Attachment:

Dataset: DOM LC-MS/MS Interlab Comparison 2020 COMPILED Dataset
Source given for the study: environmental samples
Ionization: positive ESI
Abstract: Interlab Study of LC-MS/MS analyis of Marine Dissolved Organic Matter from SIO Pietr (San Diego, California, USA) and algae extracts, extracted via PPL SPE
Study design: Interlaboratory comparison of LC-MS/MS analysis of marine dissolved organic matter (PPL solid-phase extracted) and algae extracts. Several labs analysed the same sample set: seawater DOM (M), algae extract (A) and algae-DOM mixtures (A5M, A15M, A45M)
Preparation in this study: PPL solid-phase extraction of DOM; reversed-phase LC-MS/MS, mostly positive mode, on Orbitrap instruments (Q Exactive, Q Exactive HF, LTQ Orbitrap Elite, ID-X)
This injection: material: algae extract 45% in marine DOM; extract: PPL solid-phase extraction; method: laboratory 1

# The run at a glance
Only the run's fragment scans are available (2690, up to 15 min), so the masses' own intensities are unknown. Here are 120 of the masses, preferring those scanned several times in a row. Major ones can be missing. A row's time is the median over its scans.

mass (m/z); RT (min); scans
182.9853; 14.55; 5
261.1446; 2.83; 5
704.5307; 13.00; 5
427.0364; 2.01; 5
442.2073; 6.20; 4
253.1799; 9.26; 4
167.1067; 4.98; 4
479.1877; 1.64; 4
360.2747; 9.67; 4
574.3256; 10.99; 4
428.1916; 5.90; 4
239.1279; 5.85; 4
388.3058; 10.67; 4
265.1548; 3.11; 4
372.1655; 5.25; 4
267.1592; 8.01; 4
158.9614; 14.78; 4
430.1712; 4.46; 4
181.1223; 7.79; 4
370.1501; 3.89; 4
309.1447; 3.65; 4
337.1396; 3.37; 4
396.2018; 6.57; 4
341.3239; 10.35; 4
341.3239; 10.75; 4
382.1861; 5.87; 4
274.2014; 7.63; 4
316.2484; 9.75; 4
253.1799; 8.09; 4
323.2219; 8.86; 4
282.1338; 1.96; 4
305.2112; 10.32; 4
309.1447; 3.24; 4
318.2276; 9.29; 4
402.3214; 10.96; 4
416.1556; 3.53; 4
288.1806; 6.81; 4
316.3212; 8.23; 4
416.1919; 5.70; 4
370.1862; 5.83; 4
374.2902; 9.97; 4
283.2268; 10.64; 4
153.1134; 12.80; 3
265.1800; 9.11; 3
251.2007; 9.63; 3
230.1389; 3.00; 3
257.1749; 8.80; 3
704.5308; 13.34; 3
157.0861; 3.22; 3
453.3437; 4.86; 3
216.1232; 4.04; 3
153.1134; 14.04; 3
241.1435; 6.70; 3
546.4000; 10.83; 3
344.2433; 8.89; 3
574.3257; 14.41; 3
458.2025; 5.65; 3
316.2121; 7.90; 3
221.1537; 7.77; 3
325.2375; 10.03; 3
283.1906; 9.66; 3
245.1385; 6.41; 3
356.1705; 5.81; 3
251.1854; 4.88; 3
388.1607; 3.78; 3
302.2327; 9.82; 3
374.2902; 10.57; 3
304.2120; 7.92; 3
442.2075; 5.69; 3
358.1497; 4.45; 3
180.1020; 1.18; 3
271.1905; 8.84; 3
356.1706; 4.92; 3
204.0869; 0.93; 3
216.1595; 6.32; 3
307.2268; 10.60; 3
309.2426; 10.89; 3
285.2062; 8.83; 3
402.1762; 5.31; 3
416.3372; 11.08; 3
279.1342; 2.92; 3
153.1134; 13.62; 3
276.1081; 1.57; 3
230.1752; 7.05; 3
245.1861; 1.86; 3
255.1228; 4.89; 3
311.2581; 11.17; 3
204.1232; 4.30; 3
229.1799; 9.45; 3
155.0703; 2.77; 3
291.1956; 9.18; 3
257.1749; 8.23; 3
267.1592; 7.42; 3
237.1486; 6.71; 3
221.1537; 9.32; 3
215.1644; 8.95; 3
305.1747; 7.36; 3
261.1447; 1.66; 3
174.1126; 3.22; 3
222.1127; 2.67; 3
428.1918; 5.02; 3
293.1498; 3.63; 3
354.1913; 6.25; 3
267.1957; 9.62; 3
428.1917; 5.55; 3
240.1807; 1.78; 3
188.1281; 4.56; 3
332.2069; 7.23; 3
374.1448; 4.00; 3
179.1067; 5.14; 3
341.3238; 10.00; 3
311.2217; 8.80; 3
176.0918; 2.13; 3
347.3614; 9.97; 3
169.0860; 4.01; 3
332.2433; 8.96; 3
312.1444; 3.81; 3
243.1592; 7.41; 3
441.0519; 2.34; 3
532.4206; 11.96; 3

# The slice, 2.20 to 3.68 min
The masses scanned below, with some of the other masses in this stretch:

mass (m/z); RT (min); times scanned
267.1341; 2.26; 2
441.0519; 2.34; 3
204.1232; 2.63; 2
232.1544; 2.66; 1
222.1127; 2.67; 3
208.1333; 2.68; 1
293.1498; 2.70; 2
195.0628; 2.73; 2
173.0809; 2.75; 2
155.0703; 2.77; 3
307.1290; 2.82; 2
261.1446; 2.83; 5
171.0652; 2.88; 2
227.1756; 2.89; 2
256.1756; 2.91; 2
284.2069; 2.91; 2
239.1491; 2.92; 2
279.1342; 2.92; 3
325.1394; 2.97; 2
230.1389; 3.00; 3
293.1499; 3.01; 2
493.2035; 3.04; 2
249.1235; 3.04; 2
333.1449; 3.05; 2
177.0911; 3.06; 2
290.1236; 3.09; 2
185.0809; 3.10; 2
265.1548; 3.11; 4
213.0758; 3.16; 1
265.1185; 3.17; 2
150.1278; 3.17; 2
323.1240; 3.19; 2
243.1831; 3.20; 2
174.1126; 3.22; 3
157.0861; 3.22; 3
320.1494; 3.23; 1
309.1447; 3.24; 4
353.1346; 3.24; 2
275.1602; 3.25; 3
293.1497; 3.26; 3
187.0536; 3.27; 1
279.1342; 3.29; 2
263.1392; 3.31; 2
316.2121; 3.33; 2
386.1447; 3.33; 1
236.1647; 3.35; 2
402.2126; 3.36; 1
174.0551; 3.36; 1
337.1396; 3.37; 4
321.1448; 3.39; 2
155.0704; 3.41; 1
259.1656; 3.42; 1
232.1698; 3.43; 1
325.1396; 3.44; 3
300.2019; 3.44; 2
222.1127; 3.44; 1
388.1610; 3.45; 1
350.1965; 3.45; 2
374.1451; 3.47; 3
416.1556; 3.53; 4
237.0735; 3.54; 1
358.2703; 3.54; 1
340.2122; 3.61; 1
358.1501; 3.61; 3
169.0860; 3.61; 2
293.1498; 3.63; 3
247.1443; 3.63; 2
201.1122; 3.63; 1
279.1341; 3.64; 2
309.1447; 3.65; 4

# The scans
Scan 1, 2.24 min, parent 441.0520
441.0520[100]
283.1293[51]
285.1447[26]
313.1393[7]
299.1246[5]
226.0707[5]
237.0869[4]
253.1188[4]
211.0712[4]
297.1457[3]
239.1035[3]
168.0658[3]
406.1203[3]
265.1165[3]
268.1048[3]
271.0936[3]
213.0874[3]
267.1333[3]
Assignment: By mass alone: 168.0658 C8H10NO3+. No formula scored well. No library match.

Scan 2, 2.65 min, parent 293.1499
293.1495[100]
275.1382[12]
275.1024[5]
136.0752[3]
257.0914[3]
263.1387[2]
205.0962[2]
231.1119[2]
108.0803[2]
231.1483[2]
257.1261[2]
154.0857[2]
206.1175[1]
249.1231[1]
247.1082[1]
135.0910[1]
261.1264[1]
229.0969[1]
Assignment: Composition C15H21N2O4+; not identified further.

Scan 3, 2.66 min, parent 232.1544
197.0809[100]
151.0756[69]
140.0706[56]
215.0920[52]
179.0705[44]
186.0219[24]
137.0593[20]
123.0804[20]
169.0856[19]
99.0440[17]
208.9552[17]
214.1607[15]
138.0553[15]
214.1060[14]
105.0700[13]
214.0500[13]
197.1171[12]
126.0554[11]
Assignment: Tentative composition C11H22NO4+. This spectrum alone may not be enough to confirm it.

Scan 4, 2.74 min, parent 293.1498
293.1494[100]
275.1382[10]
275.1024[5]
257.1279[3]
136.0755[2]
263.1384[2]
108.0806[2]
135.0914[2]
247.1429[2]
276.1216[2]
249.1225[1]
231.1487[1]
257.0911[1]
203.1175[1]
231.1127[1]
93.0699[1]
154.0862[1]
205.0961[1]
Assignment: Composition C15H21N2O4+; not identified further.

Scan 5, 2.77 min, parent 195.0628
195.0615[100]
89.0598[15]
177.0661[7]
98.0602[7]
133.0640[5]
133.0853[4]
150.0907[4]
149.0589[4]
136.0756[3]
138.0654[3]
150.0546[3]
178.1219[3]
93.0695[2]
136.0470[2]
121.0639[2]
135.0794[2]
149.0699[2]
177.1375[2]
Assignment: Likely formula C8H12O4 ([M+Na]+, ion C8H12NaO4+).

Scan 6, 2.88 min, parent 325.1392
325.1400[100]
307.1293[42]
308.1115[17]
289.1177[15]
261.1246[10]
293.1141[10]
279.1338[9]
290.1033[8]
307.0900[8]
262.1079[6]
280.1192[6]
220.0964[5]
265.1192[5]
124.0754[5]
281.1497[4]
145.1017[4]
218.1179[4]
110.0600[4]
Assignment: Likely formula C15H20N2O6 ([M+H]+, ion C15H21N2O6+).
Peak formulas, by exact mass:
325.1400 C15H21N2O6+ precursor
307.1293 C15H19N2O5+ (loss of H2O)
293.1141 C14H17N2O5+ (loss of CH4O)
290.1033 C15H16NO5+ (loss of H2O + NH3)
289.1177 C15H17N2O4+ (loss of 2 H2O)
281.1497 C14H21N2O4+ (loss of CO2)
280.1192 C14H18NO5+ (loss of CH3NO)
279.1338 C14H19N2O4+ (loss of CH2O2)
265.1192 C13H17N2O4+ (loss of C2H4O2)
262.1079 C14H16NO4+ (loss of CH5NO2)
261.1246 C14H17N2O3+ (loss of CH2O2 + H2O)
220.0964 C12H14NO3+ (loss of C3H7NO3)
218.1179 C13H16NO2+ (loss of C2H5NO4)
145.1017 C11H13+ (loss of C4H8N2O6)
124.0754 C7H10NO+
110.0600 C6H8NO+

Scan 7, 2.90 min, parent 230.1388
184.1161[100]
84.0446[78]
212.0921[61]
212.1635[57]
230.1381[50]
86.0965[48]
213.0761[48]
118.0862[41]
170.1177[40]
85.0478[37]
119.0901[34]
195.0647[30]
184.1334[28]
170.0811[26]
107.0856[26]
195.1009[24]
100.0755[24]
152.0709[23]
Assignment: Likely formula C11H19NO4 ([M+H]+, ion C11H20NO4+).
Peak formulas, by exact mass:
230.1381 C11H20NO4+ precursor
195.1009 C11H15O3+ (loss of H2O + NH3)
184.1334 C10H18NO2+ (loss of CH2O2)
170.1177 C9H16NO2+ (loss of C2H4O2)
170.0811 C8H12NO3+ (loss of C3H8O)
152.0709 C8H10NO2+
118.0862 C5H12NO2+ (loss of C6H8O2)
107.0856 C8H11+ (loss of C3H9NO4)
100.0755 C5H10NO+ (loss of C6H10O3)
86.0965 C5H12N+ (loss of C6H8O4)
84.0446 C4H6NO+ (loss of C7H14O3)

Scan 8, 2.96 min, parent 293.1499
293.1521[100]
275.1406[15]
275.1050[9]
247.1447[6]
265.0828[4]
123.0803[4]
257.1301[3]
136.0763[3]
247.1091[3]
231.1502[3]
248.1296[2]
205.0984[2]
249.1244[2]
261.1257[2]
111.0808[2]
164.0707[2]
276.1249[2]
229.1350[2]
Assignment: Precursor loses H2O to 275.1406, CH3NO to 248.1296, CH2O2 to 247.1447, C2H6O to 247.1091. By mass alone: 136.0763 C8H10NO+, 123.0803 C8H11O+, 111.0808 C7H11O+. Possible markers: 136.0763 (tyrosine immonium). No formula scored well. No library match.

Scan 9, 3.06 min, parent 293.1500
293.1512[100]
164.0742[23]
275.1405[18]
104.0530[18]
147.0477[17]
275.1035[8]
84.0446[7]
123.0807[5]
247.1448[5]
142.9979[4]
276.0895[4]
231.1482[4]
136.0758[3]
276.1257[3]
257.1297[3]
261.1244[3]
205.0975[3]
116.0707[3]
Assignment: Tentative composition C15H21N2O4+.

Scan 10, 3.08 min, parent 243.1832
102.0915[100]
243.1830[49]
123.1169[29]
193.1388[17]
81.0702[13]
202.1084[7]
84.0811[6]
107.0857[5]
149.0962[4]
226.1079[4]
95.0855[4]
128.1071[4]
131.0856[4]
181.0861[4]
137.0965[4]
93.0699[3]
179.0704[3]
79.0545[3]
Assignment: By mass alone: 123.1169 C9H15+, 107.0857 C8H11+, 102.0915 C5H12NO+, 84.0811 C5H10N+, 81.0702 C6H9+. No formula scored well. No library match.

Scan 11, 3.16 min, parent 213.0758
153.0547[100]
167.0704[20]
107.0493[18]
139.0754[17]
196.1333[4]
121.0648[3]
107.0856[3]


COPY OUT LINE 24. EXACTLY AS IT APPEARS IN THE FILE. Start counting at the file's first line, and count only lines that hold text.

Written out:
265.1548; 3.11; 4